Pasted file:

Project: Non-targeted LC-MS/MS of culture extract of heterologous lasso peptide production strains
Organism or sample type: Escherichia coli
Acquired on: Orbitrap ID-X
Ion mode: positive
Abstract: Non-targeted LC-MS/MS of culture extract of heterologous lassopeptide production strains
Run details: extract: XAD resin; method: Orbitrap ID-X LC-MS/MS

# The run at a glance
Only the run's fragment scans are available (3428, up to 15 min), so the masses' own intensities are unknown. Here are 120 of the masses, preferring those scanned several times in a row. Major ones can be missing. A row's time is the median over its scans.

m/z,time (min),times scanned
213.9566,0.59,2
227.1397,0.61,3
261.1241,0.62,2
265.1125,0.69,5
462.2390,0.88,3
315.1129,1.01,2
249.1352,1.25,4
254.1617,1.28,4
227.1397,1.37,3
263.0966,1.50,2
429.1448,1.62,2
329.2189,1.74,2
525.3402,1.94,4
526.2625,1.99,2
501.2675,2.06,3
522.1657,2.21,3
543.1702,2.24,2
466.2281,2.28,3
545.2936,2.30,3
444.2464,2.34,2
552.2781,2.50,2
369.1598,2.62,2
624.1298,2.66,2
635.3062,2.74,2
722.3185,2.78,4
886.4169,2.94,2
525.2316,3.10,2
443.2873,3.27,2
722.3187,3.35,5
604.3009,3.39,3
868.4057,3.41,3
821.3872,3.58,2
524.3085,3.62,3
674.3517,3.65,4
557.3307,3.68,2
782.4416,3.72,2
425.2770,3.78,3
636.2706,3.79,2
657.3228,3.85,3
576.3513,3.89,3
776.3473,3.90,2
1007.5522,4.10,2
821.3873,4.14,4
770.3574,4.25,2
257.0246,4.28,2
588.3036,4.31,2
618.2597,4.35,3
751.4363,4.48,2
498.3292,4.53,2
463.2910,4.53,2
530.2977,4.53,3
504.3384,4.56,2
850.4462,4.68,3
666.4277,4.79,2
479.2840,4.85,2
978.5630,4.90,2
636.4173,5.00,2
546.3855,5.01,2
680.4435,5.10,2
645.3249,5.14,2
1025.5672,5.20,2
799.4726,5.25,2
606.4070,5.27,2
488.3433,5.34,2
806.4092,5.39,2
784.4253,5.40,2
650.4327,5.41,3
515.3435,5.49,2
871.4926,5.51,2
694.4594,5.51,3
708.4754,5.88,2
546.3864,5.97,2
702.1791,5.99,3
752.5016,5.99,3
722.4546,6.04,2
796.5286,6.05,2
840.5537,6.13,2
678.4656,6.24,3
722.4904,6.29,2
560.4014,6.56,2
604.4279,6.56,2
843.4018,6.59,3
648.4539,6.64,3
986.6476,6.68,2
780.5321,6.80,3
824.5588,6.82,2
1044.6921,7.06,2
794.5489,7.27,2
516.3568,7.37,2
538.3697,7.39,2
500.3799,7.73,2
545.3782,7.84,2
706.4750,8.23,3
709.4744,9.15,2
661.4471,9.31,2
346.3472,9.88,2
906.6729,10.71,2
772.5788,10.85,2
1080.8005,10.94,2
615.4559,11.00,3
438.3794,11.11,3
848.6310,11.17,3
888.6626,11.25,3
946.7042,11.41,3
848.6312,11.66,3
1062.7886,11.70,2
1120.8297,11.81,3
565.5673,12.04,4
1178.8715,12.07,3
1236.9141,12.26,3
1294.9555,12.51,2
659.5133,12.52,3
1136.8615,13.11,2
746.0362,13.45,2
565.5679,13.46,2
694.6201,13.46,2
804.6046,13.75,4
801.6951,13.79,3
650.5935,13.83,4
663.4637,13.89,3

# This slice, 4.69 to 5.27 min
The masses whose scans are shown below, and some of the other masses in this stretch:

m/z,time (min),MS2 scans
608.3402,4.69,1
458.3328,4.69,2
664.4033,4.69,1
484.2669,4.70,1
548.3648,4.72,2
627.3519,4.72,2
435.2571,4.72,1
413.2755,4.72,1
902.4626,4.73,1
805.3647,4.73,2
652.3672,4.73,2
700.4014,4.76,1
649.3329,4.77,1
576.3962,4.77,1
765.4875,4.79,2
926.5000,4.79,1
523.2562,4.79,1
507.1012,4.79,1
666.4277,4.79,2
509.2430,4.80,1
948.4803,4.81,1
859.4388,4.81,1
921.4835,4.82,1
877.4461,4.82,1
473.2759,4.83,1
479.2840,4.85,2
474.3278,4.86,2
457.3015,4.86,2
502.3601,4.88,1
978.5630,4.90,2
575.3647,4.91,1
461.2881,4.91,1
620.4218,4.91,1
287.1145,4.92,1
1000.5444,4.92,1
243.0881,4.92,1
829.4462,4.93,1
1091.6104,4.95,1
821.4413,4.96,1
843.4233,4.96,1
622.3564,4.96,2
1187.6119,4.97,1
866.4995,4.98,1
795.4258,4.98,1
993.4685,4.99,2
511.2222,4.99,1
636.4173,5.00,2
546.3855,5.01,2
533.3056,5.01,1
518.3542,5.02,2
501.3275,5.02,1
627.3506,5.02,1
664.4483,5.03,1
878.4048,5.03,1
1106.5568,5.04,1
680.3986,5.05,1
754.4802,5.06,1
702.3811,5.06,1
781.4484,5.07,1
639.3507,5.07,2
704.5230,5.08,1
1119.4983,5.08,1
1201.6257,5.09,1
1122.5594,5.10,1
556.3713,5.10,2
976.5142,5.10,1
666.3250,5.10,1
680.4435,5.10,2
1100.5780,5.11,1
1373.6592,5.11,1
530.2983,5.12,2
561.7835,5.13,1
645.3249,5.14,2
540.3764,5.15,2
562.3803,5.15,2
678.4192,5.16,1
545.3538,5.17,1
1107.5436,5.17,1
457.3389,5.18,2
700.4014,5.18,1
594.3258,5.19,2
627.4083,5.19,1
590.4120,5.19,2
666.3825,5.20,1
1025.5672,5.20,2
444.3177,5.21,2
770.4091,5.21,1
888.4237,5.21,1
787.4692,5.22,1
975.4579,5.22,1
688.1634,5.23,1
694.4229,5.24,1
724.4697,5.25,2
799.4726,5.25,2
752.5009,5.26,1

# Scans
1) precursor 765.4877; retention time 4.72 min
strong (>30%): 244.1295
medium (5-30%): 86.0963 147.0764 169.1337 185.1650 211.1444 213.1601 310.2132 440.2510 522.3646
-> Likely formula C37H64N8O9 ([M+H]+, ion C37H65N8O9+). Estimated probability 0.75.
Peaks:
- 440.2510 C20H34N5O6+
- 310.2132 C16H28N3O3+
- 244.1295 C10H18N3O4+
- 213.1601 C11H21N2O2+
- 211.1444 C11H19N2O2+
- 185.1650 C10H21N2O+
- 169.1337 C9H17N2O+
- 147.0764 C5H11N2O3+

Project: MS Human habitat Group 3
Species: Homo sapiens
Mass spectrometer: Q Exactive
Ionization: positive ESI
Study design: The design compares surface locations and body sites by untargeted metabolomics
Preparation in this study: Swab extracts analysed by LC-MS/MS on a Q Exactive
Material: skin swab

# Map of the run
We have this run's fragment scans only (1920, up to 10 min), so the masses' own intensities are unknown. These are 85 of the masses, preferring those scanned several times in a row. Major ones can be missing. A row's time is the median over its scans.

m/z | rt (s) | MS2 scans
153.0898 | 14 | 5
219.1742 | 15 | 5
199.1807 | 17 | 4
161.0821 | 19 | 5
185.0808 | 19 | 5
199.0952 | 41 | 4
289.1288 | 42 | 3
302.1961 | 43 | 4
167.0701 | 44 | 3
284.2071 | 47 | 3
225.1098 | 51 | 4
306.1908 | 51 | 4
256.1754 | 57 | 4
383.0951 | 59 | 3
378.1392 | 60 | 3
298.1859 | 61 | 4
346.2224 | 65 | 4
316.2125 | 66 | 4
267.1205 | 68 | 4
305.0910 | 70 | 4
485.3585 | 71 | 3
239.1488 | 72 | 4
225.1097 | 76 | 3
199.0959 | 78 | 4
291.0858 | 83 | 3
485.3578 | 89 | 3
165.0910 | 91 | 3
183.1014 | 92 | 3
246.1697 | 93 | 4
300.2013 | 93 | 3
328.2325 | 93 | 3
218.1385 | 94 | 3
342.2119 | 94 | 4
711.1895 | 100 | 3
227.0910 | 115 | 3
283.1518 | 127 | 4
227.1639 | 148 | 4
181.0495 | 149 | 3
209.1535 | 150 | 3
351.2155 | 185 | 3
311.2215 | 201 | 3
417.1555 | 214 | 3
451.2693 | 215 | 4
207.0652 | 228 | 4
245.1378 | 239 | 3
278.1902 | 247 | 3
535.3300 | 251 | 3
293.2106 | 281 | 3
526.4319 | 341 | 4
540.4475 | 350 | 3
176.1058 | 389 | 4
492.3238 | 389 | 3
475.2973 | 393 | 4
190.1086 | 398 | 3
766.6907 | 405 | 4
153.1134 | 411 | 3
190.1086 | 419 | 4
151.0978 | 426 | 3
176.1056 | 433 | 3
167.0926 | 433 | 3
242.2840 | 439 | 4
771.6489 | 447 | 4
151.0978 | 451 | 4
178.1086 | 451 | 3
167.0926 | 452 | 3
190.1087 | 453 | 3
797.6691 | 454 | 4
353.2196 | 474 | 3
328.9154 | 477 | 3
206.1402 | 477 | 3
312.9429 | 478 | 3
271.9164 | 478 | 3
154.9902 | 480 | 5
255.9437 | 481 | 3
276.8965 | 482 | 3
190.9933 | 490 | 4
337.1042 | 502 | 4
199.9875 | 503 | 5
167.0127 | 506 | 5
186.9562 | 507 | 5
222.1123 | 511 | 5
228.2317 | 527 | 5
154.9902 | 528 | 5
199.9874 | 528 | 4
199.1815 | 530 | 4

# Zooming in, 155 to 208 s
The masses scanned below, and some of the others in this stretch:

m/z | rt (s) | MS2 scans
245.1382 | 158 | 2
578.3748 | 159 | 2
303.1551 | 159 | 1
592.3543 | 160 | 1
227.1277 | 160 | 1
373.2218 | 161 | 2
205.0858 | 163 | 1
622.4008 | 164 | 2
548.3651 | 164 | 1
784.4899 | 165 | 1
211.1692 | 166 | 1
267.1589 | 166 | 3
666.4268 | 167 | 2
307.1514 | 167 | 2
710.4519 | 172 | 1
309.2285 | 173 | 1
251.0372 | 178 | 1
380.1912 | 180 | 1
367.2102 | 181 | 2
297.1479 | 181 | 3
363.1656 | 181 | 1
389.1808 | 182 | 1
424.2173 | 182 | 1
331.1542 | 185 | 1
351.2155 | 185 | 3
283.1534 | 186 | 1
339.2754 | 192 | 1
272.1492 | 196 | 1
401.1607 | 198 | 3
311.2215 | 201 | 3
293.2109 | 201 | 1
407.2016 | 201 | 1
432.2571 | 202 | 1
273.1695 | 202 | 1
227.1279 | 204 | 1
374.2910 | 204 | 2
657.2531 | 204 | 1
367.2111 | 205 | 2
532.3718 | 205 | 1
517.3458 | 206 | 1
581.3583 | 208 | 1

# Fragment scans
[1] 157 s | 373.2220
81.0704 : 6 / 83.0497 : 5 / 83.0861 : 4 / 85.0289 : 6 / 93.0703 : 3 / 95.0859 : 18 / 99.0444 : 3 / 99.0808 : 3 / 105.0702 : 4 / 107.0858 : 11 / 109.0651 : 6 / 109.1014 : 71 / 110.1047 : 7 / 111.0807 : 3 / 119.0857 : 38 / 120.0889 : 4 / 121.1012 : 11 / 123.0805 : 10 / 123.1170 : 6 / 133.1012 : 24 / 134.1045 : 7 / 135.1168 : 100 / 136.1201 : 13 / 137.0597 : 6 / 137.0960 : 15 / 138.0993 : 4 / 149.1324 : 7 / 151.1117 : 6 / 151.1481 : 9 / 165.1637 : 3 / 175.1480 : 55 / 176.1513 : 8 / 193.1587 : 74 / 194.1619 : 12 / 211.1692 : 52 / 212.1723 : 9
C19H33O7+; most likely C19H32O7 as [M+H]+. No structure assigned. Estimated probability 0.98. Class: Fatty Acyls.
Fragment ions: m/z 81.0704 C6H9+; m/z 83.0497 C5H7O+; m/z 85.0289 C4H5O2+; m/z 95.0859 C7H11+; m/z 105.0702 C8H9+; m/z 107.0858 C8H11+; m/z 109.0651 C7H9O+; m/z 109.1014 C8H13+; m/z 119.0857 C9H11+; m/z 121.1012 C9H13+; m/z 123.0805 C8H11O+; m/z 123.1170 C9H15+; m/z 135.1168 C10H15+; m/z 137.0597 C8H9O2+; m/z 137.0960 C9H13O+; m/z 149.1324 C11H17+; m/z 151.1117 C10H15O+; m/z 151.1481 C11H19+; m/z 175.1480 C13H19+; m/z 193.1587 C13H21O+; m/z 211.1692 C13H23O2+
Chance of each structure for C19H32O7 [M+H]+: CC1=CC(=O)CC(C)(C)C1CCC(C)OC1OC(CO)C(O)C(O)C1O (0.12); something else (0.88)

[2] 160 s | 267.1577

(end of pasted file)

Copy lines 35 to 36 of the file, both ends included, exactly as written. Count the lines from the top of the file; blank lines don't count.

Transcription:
886.4169,2.94,2
525.2316,3.10,2